Nepali Congress' search for its estranged roots in Madhes

Round the bend

The first thing the NC needs to do is to realise that there is a serious problem with exclusion in Madhes

[Published originally in The Kathmandu Post, April 9, 2012]
The Nepali Congress (NC) was born and baptised in the Madhes. Many NC leaders have no qualm about stating this fact. But around six decades after its birth, the grand old party has gone back to the southern plain in search of its estranged roots, so that it could regain the glory and popular support it has lost to other parties.
After some rounds of meetings and rallies mainly in the Eastern Tarai, the NC leaders have lately realised that the Madhes has distanced itself too far to come back to NC’s fold easily. And there are some flaws, which the leaders in Madhes have pointed out, the party needs to urgently correct, or else it will continue to lose support the region.
Some NC leaders have realised it’s time for the party to came up with a uniform Madhes policy to clear some of the confusions created by its hitherto ambiguous position on major issues of the region. Among them is its indecision over the mapping of federal states, longstanding apathy towards the Madhes’ demand for inclusion in all state organs, including the security forces (especially the Nepal Army), the bureaucracy, and the judiciary.
The Madhesi leaders in the party know NC lost its support in Madhes when its leadership failed to address the aspirations of the southern plains after restoration of democracy in 1990. The pent-up frustrations erupted in the form of Madhes Aandolan in 2008 followed by an avalanche of senior Madhesi leaders from NC’s core team migrating to smaller regional parties. Among the leaders defecting NC were Mahanta Thakur, who formed Tarai Madhes Lokatantri Party and Bijaya Kumar Gachhadar and JP Gupta, who joined and later broke up Upendra Yadav’s Madhesi Janadhikar Forum. These are just a few names. Along with them, the leaders took away their fans and followers at the grassroots level.
NC leaders now realise the ongoing Madhes campaign came too late to control the damage. “This should have been done years ago, may be in 2008 when Girija Prasad Koirala opened up and signed the deal with Madhesi leaders for federalism,” says Mahendra Yadav, a leader from Madhes close to Sher Bahadur Deuba.
The longstanding lack of clarity on federalism is another factor that is going to cost the party high. As a result of absence of firm party position, NC leaders have been making conflicting remarks on federalism publicly.
Last Tuesday, NC President Sushil Koirala remarked out of the blue that he still wanted to see a north-south division of federal provinces, an idea which irks Madhesis across the party line. It triggered a flurry of reactions among the Madhesi leaders. Upendra Yadav the next day dubbed the idea “a new form of Mahendra’s nationalism.”
Koirala’s advocacy for the north-south model was understood as one going against the Madhesi demand for two or one Madhes states exclusively in the Tarai. It was all the more an ‘embarrassment’ as many considered it as an uncalled-for statement in Janakpur where the party was out in a campaign to consolidate Madhesi support. Koirala apparently meant to stress that the federal delineation of states should make it possible for each province to touch the international borders in the north and the south so that they could benefit from two of the world’s fastest growing economies.
The second front where NC leadership failed is in providing ample space for the able and budding Madhesi leaders within the party. This is an area where the party needs to work really hard. For instance, when the NC is out campaigning in Madhes, Bimelendra Nidhi, one of the key pillars representing Madhes in the party, is conspicuously absent. Either he is out in a foreign junket or sent to some hill district programmes. Many say his noninvolvement stems from his ‘frustration’ with the party leadership. Nidhi himself does not want to comment. “This is something the party’s senior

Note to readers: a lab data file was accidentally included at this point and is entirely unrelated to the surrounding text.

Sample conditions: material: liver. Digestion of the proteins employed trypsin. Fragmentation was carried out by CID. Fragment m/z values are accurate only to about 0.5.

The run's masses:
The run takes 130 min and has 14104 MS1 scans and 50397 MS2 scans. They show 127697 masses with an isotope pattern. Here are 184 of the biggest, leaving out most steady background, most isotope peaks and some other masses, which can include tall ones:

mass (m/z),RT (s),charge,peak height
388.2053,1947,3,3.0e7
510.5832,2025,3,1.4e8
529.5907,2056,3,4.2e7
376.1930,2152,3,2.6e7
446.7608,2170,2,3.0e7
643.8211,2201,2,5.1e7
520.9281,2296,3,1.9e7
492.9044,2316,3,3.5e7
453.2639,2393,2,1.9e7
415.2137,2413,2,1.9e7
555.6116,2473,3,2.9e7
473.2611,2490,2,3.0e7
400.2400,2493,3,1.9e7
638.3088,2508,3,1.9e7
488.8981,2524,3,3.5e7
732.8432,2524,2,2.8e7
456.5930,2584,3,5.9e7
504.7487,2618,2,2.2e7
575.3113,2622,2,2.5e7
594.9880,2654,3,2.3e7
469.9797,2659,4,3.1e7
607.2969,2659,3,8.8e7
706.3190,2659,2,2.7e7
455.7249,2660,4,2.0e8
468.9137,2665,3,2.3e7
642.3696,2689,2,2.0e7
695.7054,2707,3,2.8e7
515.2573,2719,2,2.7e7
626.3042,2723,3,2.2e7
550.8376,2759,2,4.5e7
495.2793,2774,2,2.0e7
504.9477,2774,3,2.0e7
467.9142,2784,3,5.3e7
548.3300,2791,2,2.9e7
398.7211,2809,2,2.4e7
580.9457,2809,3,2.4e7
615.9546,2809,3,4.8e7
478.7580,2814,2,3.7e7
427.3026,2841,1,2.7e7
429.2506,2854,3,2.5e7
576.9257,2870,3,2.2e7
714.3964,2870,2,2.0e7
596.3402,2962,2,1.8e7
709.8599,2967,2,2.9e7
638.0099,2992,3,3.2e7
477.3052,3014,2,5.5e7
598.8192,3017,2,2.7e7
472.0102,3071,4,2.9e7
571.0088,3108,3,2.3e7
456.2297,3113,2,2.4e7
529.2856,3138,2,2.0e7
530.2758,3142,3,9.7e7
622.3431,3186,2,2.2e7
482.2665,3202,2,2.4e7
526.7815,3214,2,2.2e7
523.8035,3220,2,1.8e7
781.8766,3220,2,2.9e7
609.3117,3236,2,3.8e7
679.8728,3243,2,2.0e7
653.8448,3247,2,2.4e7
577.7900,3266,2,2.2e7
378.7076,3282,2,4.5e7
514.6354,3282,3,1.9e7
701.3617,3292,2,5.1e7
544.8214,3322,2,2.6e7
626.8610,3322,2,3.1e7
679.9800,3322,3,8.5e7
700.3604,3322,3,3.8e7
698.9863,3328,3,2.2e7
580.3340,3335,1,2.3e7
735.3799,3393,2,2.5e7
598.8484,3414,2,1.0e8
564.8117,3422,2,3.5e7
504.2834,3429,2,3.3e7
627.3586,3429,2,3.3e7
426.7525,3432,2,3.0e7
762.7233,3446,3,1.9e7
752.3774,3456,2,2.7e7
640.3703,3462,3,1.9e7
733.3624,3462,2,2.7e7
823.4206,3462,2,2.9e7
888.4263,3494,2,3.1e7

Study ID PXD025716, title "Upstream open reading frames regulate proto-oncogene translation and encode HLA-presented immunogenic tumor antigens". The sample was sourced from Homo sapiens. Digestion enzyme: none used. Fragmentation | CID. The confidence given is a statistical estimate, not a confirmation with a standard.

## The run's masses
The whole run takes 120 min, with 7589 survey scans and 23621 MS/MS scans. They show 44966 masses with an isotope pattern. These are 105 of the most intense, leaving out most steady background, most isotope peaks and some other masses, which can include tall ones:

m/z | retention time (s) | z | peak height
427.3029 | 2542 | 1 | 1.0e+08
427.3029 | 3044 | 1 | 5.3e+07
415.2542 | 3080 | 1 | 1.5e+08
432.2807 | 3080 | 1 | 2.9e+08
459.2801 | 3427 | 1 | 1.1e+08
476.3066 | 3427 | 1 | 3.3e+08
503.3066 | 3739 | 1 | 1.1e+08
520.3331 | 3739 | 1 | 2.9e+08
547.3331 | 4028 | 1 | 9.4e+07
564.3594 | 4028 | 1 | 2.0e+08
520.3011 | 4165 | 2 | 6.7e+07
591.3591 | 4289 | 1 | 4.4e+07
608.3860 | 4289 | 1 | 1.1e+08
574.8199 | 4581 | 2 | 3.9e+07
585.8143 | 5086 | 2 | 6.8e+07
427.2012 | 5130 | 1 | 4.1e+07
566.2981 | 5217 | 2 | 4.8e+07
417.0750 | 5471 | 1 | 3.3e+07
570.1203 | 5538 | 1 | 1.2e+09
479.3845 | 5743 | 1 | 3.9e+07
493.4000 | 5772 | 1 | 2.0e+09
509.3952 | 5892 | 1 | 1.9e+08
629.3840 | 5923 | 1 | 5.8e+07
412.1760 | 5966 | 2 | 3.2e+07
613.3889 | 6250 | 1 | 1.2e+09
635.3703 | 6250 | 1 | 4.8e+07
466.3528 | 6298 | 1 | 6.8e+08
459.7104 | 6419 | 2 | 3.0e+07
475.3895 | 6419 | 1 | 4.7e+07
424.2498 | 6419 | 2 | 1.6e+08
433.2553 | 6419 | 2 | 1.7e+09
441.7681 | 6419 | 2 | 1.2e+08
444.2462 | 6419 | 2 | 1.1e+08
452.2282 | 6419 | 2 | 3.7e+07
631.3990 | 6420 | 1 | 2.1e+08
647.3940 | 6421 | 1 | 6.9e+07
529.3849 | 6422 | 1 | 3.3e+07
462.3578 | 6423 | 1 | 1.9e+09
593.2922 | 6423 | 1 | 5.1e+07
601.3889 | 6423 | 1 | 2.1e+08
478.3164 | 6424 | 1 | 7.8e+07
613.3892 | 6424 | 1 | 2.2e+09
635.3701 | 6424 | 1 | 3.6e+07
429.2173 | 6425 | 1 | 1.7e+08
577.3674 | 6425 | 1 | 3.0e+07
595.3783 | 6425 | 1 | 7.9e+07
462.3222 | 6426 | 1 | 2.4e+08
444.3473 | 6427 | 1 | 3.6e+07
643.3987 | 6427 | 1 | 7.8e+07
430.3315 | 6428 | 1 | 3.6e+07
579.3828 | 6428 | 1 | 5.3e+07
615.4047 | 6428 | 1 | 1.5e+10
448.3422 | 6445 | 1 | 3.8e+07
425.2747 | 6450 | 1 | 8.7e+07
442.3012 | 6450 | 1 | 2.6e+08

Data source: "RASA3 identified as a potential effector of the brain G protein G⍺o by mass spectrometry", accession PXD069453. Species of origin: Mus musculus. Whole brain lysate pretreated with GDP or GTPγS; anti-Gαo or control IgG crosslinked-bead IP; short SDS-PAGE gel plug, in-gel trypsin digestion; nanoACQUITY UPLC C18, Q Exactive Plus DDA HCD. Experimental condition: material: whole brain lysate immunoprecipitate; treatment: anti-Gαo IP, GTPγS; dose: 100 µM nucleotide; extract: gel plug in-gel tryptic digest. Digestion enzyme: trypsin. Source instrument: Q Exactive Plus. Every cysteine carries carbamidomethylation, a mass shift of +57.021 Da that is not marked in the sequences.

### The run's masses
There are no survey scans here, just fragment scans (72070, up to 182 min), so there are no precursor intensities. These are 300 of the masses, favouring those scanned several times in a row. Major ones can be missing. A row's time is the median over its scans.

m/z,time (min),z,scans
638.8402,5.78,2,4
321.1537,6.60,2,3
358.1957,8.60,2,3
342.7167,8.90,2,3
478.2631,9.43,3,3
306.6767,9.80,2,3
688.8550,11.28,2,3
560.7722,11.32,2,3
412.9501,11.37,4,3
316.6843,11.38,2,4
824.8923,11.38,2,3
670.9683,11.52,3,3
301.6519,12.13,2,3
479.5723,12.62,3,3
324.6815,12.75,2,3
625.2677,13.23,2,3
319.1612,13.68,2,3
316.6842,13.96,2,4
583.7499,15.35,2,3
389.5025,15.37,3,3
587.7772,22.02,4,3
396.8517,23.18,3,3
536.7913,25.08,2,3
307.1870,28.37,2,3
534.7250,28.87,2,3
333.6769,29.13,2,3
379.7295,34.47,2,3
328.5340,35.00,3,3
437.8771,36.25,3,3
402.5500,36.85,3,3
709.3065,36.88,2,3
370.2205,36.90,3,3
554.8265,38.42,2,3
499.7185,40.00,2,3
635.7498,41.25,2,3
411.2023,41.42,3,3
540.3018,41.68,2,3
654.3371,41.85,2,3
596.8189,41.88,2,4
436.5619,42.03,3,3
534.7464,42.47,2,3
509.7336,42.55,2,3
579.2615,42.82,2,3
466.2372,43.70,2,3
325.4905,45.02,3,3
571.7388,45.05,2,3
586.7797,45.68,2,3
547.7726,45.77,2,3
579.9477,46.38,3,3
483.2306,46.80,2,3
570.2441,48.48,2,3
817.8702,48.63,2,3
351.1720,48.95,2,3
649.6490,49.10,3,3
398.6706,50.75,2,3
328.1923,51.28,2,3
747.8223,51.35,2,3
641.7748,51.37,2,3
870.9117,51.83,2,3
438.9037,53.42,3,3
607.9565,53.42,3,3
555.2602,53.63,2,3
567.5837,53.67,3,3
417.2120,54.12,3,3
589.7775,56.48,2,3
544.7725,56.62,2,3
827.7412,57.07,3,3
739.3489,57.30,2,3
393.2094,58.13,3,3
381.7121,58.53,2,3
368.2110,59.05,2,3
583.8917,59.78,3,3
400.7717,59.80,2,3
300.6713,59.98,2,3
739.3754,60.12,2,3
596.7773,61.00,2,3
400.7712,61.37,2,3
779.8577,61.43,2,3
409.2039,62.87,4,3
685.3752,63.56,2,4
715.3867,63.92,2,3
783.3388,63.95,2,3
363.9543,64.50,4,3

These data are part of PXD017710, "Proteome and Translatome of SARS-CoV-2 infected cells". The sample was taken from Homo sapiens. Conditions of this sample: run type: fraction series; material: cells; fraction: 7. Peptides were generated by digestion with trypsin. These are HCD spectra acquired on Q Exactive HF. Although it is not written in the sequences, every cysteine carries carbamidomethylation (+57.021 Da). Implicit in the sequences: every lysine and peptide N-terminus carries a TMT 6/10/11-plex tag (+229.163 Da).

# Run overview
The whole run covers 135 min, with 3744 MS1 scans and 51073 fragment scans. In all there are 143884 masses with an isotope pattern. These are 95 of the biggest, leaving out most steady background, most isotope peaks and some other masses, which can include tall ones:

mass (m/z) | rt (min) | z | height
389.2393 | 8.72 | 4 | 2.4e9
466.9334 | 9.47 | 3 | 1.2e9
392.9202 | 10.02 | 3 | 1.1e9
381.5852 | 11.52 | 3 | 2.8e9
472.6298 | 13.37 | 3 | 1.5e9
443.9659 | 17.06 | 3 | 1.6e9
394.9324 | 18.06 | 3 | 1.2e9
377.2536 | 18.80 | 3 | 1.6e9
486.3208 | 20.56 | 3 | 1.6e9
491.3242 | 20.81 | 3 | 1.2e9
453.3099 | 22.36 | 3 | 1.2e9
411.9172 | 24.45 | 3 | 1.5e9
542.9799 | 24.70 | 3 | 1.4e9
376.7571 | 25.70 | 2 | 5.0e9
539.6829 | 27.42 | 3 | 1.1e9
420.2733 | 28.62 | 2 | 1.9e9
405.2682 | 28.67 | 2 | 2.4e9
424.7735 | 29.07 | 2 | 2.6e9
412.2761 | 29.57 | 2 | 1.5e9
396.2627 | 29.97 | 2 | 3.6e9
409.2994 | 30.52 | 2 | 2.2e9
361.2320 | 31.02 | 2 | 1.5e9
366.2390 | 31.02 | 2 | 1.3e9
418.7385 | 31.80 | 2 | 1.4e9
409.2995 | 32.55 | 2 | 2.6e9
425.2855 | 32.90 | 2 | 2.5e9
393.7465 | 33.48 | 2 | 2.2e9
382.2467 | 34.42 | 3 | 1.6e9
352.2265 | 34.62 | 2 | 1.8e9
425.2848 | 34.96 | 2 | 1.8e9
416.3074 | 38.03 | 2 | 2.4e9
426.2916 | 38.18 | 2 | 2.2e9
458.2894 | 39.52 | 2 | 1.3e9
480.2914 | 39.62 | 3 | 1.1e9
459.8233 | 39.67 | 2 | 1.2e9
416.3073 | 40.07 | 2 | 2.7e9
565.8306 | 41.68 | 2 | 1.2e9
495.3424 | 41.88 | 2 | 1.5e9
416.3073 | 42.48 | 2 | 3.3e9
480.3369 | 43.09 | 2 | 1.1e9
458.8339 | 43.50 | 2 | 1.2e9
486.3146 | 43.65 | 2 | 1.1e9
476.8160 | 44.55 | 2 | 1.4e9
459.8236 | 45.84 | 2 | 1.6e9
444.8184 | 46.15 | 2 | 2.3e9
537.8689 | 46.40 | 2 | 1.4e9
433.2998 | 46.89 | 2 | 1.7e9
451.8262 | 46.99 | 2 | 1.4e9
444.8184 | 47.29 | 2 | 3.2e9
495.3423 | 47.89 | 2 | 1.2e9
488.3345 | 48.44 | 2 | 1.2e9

leaders have to think,” says Nidhi in response, “I am assigned to hill districts instead of Madhes.”
In its early stages when the struggle for democracy was gaining momentum under BP Koirala’s leadership, Madhes was the centerpiece of party’s politics and there was a good representation of Madhesi leaders in the party. There were active leaders—like Mahendra Narayan Nidi, Seikh Idrish, Durga Narayan Jha, Ram Narayan Mishra, Atmaram Ojha, Rameshowr Singh, Bhagwat Yadav, Saroj Prasad Koirala—who continued to maintain the party’s hold in Madhes. “Now in the name of factionalism and nepotism, the party is sidelining the real Madhesi leaders,” says Yadav. “Leaders like Mahanta Thakur defected the party when the party pushed Sujata Koirala in the districts where his command would have been better.”
The prospects for the NC in Madhes, however, are not over. As a national party, the NC could claim to have greater leverage in successfully addressing the Madhes issues at a time the ever-splitting Madhesi parties and the Morcha stand on shaky grounds.
In the short run, the party should do something concrete, which could create a positive environment to make the people in Madhes believe the NC is their party too. According to Shekhar Koirala, an influential NC leader who has closely observed the dynamics in Tarai, the first thing the NC needs to do is to realise that there is a serious problem with exclusion. As Koirala says, “Once  the NC realizes this, it will automatically be reflected in the party’s actions, decisions and policies. The NC should face the fact that it has wounded the Madhes—and it should try to heal that as early as possible.”
[Originally published at The Kathmandu Post, April 9, 2012]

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